Healing Family Tension

By Marjorie F. Eddington

Categories: Family, Isaac and Rebekah, Jacob and Esau, Relationships


How do we heal family tension?

Response (staff answer):

We see each family member as though we are seeing the face of God. We learn this from the story of Jacob and Esau (Gen 25-35). It’s fraught with tension, strife, deception, murder plots—all those elements that make up movies, as well as elements that can destroy a family. But it ends happily, harmoniously, with blessings.

There’s a promise there. If Jacob can find harmony, healing, resolution, transformation, so can we. Now, we don’t know what form that will take. Nor can we outline God’s work in our lives. But we can pray as Jacob prayed and expect a blessing.

His prayer was not an easy one. He wrestled with an angel in the form of a man, and that wrestling threw his hip or the hollow of his thigh out of joint (Gen 32:25). It must have been painful. What painful thoughts, experiences, viewpoints did Jacob have to release from his own thoughts? Was he still carrying around guilt or shame for deceiving his dad and tricking his brother? Did Jacob have a negative view of himself? Did he see Esau as vengeful and believe that he was a man of brute instinct and force? Had he come home only to endanger his entire family and their servants and livestock (and we’re talking about a lot of people and livestock)? Had he heard God’s voice correctly? Was God going to protect his family and him? Was he simply dealing with overwhelming fear?

Now, what about us? What beliefs, viewpoints, and thoughts that create tension do we need to release? What stories are we telling about ourselves and our family members that have become our reality, our experience? Sometimes it can be hard to release entrenched views. We may end up struggling, like Jacob struggled, to change our views, to overcome fears as we work for family harmony. We can really only work on ourselves. It may appear easier to fix someone else out there, but striving to change others is a waste of effort and time. It doesn’t seem like Jacob even tried. In fact, he prayed to God with the assumption that Esau was planning on hurting him.

Despite the obstacles, the fear, the pain, Jacob refused to give up. At one point, the man with whom he was wrestling said, “Let me go, for the dawn is breaking!” Jacob responded, “I will not let you go unless you bless me” (Gen 32:26 NLT). Jacob knew he needed a blessing. Was it a new view of himself, his brother, and the entire situation that he needed? Was it dominion over fear? Jacob was willing to pray persistently until he received inspiration and blessing.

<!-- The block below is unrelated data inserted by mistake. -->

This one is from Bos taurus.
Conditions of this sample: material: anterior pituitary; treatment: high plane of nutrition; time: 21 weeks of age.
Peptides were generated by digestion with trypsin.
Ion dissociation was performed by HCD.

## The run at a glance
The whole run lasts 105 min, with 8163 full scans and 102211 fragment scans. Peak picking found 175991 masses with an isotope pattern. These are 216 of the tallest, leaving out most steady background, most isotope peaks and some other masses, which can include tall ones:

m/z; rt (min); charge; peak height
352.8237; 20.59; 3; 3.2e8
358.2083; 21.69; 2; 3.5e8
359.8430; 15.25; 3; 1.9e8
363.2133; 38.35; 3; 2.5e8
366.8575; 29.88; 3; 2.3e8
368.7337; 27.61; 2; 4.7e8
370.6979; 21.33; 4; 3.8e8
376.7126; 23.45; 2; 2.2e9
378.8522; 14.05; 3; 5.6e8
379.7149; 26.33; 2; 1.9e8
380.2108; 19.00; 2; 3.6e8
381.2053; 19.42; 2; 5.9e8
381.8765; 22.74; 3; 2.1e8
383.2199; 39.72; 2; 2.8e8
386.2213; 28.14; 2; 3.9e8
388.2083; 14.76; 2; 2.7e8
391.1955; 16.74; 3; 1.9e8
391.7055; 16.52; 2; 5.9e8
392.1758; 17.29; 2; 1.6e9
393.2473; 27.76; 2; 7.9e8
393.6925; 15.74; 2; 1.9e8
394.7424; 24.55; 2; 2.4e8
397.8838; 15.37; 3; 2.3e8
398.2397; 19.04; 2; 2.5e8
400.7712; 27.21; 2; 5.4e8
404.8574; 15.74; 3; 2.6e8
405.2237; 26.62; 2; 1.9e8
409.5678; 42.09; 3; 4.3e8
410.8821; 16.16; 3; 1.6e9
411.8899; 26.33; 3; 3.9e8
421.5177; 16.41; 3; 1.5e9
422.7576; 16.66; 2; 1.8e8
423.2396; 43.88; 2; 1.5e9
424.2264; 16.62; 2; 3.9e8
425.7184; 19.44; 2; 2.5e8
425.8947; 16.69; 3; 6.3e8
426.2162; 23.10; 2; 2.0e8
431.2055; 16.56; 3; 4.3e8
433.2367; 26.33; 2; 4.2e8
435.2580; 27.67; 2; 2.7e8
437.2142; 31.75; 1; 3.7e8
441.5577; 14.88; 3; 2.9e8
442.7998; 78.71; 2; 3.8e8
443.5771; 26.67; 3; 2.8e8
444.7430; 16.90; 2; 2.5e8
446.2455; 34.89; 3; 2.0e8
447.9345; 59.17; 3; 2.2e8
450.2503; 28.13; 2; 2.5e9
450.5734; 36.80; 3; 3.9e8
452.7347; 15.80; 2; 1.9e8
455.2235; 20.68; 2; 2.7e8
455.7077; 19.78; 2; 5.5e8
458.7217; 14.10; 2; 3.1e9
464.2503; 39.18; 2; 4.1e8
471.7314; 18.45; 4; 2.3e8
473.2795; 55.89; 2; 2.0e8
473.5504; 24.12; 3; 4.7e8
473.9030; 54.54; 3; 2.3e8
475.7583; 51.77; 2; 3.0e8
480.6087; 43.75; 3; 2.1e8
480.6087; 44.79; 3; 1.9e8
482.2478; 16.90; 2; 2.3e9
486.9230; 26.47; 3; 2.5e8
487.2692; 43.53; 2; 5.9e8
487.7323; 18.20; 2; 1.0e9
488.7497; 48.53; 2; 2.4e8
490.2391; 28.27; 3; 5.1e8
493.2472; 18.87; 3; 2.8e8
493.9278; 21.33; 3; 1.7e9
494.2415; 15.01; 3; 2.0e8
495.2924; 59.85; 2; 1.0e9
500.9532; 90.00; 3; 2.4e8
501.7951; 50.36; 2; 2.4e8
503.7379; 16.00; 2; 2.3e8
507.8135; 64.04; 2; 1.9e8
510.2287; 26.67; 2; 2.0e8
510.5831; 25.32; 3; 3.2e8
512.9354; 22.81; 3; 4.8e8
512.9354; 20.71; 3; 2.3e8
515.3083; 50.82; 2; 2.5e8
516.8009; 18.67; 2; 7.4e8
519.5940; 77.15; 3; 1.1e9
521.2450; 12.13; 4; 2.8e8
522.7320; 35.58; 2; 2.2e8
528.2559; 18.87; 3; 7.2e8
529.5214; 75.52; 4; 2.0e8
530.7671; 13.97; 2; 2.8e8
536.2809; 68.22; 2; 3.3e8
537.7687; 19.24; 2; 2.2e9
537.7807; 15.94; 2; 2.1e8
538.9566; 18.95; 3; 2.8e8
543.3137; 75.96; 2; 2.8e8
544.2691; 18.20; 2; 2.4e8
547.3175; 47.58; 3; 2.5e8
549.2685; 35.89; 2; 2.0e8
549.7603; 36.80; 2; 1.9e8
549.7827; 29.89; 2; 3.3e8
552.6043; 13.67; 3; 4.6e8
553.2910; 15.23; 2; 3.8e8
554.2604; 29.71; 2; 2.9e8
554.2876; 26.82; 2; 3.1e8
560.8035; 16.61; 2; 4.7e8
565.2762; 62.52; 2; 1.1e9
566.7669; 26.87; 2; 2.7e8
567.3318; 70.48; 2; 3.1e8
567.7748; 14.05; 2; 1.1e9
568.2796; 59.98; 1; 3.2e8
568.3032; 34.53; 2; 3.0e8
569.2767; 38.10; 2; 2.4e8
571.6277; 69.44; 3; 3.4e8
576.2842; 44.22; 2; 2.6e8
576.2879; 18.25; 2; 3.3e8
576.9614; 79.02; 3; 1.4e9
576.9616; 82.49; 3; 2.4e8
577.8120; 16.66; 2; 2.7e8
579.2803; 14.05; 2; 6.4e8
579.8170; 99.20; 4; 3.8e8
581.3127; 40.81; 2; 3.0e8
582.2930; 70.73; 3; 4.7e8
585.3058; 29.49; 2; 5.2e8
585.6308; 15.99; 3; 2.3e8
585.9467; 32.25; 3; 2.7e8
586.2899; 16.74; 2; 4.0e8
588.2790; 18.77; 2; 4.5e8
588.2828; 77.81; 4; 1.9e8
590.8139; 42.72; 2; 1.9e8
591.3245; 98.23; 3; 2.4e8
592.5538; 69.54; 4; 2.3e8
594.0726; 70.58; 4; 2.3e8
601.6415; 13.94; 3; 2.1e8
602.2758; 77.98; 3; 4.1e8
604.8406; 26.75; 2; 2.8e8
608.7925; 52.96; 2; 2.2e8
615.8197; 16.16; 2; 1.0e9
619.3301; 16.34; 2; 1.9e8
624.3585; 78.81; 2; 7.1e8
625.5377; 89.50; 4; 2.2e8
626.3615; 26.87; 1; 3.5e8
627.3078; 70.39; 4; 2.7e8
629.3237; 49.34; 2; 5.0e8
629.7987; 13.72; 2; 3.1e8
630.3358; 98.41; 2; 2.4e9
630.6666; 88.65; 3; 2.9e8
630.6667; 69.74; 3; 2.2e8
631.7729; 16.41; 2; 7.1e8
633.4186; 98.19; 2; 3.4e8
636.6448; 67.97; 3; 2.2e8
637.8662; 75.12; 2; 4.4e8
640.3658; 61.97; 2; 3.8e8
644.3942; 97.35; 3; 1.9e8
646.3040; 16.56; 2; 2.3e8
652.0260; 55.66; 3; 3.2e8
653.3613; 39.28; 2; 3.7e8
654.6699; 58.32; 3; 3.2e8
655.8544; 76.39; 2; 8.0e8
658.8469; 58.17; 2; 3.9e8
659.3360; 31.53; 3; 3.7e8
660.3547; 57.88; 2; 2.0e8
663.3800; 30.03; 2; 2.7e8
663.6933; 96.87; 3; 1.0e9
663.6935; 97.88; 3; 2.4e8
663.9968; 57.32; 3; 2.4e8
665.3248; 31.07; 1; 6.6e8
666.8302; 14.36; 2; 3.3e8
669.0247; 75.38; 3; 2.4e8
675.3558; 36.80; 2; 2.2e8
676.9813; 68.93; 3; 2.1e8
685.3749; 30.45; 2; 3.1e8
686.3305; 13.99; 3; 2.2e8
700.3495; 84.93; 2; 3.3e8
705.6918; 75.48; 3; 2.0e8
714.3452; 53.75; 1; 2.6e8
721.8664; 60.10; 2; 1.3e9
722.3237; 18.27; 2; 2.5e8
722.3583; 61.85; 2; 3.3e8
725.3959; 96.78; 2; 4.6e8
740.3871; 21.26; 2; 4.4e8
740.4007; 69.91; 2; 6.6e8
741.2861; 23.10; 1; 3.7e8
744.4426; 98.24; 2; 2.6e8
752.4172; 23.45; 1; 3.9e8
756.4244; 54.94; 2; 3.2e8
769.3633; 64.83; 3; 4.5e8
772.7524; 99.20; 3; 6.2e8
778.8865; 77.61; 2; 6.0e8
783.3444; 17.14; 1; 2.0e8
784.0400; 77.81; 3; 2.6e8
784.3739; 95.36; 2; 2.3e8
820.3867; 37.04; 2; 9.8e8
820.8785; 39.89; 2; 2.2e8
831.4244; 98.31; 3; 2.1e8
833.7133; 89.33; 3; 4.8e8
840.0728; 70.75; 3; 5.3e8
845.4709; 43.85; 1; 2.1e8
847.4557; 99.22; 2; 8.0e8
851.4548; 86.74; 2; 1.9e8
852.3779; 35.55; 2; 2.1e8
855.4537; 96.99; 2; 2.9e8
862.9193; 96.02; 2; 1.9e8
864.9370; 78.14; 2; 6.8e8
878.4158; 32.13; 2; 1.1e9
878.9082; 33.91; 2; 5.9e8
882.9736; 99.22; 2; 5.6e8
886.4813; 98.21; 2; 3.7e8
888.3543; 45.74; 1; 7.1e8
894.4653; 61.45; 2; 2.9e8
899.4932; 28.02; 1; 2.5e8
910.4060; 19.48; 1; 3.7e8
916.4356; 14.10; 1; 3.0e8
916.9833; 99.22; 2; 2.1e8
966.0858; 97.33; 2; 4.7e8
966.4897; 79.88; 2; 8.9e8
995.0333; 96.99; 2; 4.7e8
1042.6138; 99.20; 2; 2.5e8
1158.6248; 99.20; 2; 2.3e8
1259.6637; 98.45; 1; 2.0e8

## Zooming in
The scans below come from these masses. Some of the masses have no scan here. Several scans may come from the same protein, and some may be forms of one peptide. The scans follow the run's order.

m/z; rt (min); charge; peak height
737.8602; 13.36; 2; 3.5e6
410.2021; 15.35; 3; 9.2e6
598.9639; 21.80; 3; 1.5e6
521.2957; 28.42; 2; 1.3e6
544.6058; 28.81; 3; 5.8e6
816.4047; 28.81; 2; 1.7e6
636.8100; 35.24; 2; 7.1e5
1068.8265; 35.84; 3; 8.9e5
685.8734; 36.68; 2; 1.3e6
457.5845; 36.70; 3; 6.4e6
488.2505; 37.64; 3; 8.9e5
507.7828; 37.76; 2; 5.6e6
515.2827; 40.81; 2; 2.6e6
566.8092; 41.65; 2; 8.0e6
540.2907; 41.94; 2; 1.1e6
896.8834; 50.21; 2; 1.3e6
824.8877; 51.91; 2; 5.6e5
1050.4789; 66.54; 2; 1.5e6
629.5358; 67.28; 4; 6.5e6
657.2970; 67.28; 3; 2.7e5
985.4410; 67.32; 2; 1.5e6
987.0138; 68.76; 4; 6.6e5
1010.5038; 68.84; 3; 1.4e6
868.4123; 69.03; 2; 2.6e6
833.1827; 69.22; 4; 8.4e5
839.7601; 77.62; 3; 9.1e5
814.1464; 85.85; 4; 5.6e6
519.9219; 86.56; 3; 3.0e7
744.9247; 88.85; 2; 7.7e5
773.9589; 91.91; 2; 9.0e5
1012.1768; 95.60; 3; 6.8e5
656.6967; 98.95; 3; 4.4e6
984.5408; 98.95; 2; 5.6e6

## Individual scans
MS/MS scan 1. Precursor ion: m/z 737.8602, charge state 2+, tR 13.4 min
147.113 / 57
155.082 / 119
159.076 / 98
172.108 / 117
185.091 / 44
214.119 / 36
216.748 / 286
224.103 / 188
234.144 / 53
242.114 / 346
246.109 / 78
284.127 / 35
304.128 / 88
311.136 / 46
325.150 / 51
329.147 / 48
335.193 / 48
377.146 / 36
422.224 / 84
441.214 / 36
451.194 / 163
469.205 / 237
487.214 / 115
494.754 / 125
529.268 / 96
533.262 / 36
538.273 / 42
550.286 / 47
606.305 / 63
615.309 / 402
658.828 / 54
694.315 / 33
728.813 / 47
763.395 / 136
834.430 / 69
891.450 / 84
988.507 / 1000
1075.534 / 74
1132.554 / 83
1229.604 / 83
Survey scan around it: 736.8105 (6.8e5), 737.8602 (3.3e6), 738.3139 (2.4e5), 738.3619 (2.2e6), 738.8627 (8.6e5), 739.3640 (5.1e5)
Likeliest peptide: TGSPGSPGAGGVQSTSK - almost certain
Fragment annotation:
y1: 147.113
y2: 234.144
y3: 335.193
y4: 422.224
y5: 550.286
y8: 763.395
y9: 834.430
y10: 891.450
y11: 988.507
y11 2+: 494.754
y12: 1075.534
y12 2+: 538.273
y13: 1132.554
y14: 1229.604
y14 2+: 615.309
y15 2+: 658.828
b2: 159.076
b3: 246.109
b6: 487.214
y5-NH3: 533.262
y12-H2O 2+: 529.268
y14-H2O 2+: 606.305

The man blessed him with a new name, Israel: “for as a prince hast thou power with God and with men, and hast prevailed” (Gen 32:28 KJV). That new name signified a new nature for Jacob, a character transformed into one that could be, and indeed was, the father of the Israelites, the children of Israel. It was as though he was starting completely fresh. He got a do-over with his brother.

The blessing came as Jacob was able to see God “face to face” (Gen 32:30). Jacob saw God’s nature more clearly. Who is this God who takes care of us? Certainly not a God who play favorites (something which plagued Jacob throughout his entire life: his parents played favorites and so did he with Joseph). God’s very nature is love. Was it this concept of unconditional love that Jacob saw face to face and transformed his entire life view—his view of himself and his brother? It was a new, heavenly view.

When they met amicably, Jacob told Esau, “I have seen your face as though I had seen the face of God, and you were pleased with me” (Gen 33:10 NKJV).

  1. Jacob saw God’s nature.
  2. He saw his brother’s Godlike nature.
  3. Then he saw his brother seeing him pleasantly, in a Godlike way.

The circle is complete, and it started with seeing God’s face, seeing God’s likeness—we are made in the likeness of God (Gen 1:26). Jacob and Esau embraced. Jacob gave gifts, asking to find favor in Esau’s eyes. The battle was over. Now, the Bible doesn’t tell us that they became best buddies, but harmony was indeed restored.

So how would our family dynamics change if every time we saw, thought of, spoke to, or interacted with each family member, we saw God’s face, thought of God’s image, spoke to God’s likeness, interacted with God’s child? And that includes ourselves. Our viewpoints would be heavenly and clear. Our thoughts would be full of happiness, love, and inspiration. Our words would be soft, gentle, and helpful. Our interactions would be characterized by empathy, respect, mercy, kindness. That would change a lot!

So let’s make the commitment to have a heavenly, divine, God face-to-face view of each and every family member. And let’s make this commitment regardless of how inharmonious the situation looks, how awful people are acting, how upsetting things seem to be. It’s a challenge, that’s for sure. But if we truly desire the end of family tension and the reign of family harmony, we want to do this, don’t we? We will become better people in the process. Our natures will be changed, purified, elevated.

It may take some wrestling. But it’s worth the wrestle. The angel is here, waiting to bless us all.